4 Mistakes I Made When I First Started

Over the years, I’ve built a really successful business as a personal brand photographer. In fact, part of my business is now also teaching *others* to be really successful personal brand photographers, too.

It’s the best.

But, lemme be the first to tell ya… I’ve made a heck of a lot of mistakes along the way, too.

And, while some of them weren’t really very fun while they were being made, they were all really, really necessary to growing this business of mine.

In fact, I don’t think I’d be where I am today without each and every one of ‘em.

So, here’s a reminder…

If you’re new to the personal branding photography game (or, heck, even if you’re NOT new), there’s something important to know: mistakes are essential. They’re part of it. They teach you. They give you a foundation to stand on more than absolutely anything else does.

So don’t be afraid to make them, okay? Because, here’s the thing: even if they make you feel terrified, or scared, or not good enough, you have to lean into them anyways. Without mistakes, none of us get anywhere.

Ever.

And, to prove it, I want to share some of the mistakes I’ve made in my business — because, I promise you… I’ve made ‘em.

Many of them, in fact.

 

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4 Mistakes I Made When I First Started

When I take a step back and look at my business from above, there are a few mistakes that shine through brighter than others. Have I made only 4 of them? Absolutely not. But, these are the 4 that have helped me learn the most lessons to spur my business forward.

Here they are:

  1. Pricing too low out of fear.

So, first up, raise your hands if you’ve ever priced lower than you’d like because you were scared no one would book you otherwise…

(My hands are both raised pretty dang high right now over here.)

This is a huge mistake I made — over and over again — when I first started my business, and one of the biggest ones I like to dig into with my students. Because, here’s the truth: when you charge what you’re worth (really and truly), it bleeds into every other aspect of your work. You elevate your processes, you produce even better art, and you have a better client experience.

I’ve seen it time and time again — but I know that it’s hard. I get it. It can be really scary to charge numbers and prices that really reflect your value, which is why you have to take the emotion out of it. Instead of feeling unworthy or fearful, strip it all down to numbers.

And then charge more. 😉

 

  1. DIYing > investing.

Another huge mistake I made was taking too long to actually invest in help. On one hand, I was convinced that I could do everything alone — and on the other hand, I was kind of scared to spend money on my business.

After all, what if it didn’t work out?!

But, lemme tell ya: it did. And here’s why.

When you invest in help, you’re allowing yourself to stay in your zone of genius. You’re clearing room that you’d been spending on things that drained you, and you’re opening up space to do the things you really want to do.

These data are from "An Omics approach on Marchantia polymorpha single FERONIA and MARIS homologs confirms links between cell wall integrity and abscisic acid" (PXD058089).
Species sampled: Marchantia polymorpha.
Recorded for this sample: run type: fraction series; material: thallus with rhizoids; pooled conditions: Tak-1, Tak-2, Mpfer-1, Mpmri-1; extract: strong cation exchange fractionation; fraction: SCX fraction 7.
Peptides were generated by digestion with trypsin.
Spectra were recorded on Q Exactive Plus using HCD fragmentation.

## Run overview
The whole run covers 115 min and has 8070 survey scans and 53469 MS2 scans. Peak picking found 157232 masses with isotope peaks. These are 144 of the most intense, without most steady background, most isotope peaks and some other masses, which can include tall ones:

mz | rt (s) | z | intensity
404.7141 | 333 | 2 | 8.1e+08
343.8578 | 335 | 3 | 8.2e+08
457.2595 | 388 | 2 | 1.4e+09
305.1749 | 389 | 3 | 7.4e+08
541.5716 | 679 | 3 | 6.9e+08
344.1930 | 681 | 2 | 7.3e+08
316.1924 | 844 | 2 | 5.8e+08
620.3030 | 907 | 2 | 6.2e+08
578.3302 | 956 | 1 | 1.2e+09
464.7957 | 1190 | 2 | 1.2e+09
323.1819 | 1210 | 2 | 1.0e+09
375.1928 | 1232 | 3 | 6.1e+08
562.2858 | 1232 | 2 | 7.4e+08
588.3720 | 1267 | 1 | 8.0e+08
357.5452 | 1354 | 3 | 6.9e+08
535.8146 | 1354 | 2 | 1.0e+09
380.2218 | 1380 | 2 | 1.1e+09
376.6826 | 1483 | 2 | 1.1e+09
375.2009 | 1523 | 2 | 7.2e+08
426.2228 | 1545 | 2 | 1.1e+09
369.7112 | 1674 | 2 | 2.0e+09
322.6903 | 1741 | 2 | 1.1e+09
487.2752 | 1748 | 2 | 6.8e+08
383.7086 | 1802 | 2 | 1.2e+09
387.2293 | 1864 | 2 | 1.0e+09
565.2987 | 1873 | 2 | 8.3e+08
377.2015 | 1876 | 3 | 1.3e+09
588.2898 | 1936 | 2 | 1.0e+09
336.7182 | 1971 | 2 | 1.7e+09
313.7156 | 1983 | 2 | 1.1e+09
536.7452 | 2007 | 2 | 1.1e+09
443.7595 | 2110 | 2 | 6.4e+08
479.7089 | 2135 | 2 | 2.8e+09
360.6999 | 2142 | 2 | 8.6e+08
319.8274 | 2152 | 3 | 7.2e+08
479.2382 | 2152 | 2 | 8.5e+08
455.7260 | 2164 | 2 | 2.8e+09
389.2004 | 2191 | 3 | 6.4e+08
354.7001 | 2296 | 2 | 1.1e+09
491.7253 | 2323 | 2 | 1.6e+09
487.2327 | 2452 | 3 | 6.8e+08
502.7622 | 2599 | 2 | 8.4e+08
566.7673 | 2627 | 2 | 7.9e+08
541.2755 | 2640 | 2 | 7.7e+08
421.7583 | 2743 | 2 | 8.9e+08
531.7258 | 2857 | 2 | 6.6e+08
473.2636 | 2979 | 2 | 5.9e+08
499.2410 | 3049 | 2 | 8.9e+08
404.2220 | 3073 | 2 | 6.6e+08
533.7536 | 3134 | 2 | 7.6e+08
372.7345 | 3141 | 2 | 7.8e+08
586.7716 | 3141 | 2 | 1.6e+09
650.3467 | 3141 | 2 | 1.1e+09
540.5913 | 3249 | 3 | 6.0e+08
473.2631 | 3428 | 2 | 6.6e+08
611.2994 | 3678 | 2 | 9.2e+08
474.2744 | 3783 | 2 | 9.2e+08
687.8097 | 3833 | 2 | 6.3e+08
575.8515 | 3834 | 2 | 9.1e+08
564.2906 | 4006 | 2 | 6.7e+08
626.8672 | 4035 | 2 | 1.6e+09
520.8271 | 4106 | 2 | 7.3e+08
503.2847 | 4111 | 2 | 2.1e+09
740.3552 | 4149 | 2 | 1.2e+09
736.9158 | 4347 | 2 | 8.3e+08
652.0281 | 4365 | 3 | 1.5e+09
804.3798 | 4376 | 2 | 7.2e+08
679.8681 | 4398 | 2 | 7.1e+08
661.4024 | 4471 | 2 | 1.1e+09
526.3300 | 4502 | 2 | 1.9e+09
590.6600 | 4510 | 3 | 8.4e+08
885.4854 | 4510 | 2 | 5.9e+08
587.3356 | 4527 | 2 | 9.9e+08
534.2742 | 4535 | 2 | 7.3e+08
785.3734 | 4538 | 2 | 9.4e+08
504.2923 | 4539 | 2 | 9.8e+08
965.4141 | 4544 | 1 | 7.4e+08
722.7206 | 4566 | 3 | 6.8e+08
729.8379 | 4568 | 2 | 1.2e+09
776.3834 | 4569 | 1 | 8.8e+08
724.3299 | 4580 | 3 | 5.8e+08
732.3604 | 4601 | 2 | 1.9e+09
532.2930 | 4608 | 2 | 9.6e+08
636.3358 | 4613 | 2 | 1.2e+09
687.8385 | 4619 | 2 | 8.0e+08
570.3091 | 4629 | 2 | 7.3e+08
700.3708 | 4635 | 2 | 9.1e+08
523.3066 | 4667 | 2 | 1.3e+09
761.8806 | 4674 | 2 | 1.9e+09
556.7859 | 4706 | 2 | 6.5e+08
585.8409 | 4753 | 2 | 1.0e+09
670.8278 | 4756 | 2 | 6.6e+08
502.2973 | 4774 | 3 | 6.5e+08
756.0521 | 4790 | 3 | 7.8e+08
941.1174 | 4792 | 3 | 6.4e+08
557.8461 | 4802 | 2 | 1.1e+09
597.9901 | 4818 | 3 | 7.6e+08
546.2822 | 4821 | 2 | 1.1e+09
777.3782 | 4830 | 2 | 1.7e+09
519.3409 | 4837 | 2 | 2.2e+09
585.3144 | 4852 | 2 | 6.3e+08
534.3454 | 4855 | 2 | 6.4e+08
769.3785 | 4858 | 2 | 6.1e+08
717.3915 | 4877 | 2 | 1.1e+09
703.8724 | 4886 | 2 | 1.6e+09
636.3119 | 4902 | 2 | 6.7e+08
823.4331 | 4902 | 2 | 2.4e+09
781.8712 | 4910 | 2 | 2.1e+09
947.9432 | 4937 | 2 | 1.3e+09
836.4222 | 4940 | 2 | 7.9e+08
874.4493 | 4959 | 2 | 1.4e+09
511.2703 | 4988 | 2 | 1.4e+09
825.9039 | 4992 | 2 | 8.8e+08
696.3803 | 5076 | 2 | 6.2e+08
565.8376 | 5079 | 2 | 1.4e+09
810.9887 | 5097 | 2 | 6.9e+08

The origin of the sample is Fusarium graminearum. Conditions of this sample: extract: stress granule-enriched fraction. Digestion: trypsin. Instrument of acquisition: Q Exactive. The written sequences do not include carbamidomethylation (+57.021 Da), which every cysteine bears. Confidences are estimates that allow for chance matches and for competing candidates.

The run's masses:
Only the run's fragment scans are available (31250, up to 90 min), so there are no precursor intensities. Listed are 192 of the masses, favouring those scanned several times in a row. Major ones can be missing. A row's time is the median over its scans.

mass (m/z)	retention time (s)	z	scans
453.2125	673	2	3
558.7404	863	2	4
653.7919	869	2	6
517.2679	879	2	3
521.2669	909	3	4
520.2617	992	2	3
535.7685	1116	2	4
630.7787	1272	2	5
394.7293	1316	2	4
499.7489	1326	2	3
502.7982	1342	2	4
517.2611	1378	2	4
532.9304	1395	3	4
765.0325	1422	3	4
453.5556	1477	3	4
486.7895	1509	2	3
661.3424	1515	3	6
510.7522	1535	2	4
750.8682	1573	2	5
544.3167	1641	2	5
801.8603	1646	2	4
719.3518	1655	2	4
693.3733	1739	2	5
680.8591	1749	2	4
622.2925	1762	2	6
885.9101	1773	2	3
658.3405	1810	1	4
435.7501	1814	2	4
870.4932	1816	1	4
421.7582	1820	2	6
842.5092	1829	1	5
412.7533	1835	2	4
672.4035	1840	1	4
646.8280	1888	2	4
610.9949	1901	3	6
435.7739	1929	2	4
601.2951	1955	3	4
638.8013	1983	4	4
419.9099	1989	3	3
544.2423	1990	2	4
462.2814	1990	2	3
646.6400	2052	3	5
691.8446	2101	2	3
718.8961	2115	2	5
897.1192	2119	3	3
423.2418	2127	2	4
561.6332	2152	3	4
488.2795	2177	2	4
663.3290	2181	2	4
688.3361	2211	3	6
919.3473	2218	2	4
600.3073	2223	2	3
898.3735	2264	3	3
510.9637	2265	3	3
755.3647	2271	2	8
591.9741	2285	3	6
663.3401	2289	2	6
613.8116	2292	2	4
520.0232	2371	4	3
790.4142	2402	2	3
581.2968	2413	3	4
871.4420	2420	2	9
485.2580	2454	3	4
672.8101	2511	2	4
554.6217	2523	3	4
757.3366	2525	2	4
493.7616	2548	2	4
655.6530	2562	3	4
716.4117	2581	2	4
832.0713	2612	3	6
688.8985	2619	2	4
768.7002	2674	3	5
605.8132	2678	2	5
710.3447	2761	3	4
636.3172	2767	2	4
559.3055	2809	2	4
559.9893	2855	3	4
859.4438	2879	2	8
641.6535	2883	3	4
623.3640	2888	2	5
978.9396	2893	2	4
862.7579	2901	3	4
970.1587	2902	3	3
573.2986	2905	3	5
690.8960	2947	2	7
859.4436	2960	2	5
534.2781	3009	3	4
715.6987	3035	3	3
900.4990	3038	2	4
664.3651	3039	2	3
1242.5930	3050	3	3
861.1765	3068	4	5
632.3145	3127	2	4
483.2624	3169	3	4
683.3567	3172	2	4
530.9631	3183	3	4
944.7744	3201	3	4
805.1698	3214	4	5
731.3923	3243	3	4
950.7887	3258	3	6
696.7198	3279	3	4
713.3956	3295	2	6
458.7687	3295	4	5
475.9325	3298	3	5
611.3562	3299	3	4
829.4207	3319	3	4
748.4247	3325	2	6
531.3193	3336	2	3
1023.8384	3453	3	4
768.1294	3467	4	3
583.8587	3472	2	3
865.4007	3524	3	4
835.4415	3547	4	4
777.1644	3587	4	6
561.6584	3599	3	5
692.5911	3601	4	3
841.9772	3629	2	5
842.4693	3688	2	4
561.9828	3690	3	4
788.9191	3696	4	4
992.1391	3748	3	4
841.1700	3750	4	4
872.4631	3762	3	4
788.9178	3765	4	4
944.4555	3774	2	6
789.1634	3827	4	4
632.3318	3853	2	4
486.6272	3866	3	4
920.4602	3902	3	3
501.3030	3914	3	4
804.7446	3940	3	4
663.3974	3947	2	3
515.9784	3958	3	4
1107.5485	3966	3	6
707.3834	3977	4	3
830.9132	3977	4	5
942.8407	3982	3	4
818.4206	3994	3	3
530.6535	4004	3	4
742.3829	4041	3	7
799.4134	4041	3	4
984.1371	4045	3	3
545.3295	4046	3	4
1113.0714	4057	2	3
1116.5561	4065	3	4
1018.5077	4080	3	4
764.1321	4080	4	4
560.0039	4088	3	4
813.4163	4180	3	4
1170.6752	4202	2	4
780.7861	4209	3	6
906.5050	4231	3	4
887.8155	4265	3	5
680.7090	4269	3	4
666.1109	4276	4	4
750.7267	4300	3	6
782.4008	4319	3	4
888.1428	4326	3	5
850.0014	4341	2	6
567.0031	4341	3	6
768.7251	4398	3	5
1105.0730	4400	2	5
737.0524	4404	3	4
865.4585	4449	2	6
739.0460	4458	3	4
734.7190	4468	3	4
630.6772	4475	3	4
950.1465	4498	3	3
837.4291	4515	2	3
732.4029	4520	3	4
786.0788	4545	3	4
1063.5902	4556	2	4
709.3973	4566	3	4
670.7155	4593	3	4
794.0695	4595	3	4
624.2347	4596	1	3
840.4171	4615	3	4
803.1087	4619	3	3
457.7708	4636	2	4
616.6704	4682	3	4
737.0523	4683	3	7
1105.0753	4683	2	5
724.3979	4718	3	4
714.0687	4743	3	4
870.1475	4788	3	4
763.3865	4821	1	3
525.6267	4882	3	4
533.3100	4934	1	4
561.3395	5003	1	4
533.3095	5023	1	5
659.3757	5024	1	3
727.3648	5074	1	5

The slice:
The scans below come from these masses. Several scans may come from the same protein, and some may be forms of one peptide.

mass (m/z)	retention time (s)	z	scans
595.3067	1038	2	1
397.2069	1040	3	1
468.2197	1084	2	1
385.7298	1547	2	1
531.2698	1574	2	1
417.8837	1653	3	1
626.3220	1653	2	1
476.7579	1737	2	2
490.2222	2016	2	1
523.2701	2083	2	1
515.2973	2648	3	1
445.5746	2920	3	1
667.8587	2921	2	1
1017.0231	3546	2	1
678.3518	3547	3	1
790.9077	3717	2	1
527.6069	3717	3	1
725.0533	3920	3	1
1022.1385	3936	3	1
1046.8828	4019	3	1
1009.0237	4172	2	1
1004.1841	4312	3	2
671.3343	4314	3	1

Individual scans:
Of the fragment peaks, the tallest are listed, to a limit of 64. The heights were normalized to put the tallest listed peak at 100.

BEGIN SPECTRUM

My recommendation? If you can afford it, hire a VA. Give yourself enough credit to grow *with* others. Then, as time goes on, you can continue adding people to your team and outsourcing the things you don’t want to do (like editing, for me! 😅).

  1. Not having clear boundaries and expectations.

As a photographer, I know you’ve likely had nice and blurred lines with client boundaries, huh? Because… same. But not anymore. When I was early on in my business, I had a hard time creating clear boundaries and expectations for my clients, and it led to a whole roster of wasted time and drama.

Here’s why: because boundaries and expectations are what give people a map to follow… and people like maps. When they know when to expect photos, how to contact you, and what your processes are, you create a clear map for those clients — and less questions for you.

It rules.

Plus, taking the time to set up those backend systems and processes in the first place? Oof. Friends, lemme tell ya… there’s nothing as impactful for you OR for your clients. 

  1. Doing it all.

When I was more of a newbie photographer, I was convinced that I had to do a little bit of everything to stay relevant. So, instead of photographing women like I wanted to, I was spending my time piecemealing together mini sessions, newborns, portraits, and everything in between…

…and I was getting burned out, fast. Plus, doing a little bit of everything genuinely just created an environment where I wasn’t seen as the best photographer in anything.

But, when I niched down to finally photograph the people I WANTED to photograph, everything changed. I was able to level the heck up with my client load, and I was able to be seen as an expert in my niche.

So, if you’ve been nervous to niche down a little, humor me — and see what happens.

And, before you click off of this page and go rock it in your business, let’s drive it home one more time: mistakes are a really good thing.

Stop being so scared to make them, okay?

I promise. 

If you’re ready to start diving deep into personal branding photography — with ALL of my tips to lead you along the way — I have the perfect option for you  – Sign up for  The 5 Keys to a Thriving Personal Branding Photography Business, my free workshop, and let’s make some moves together.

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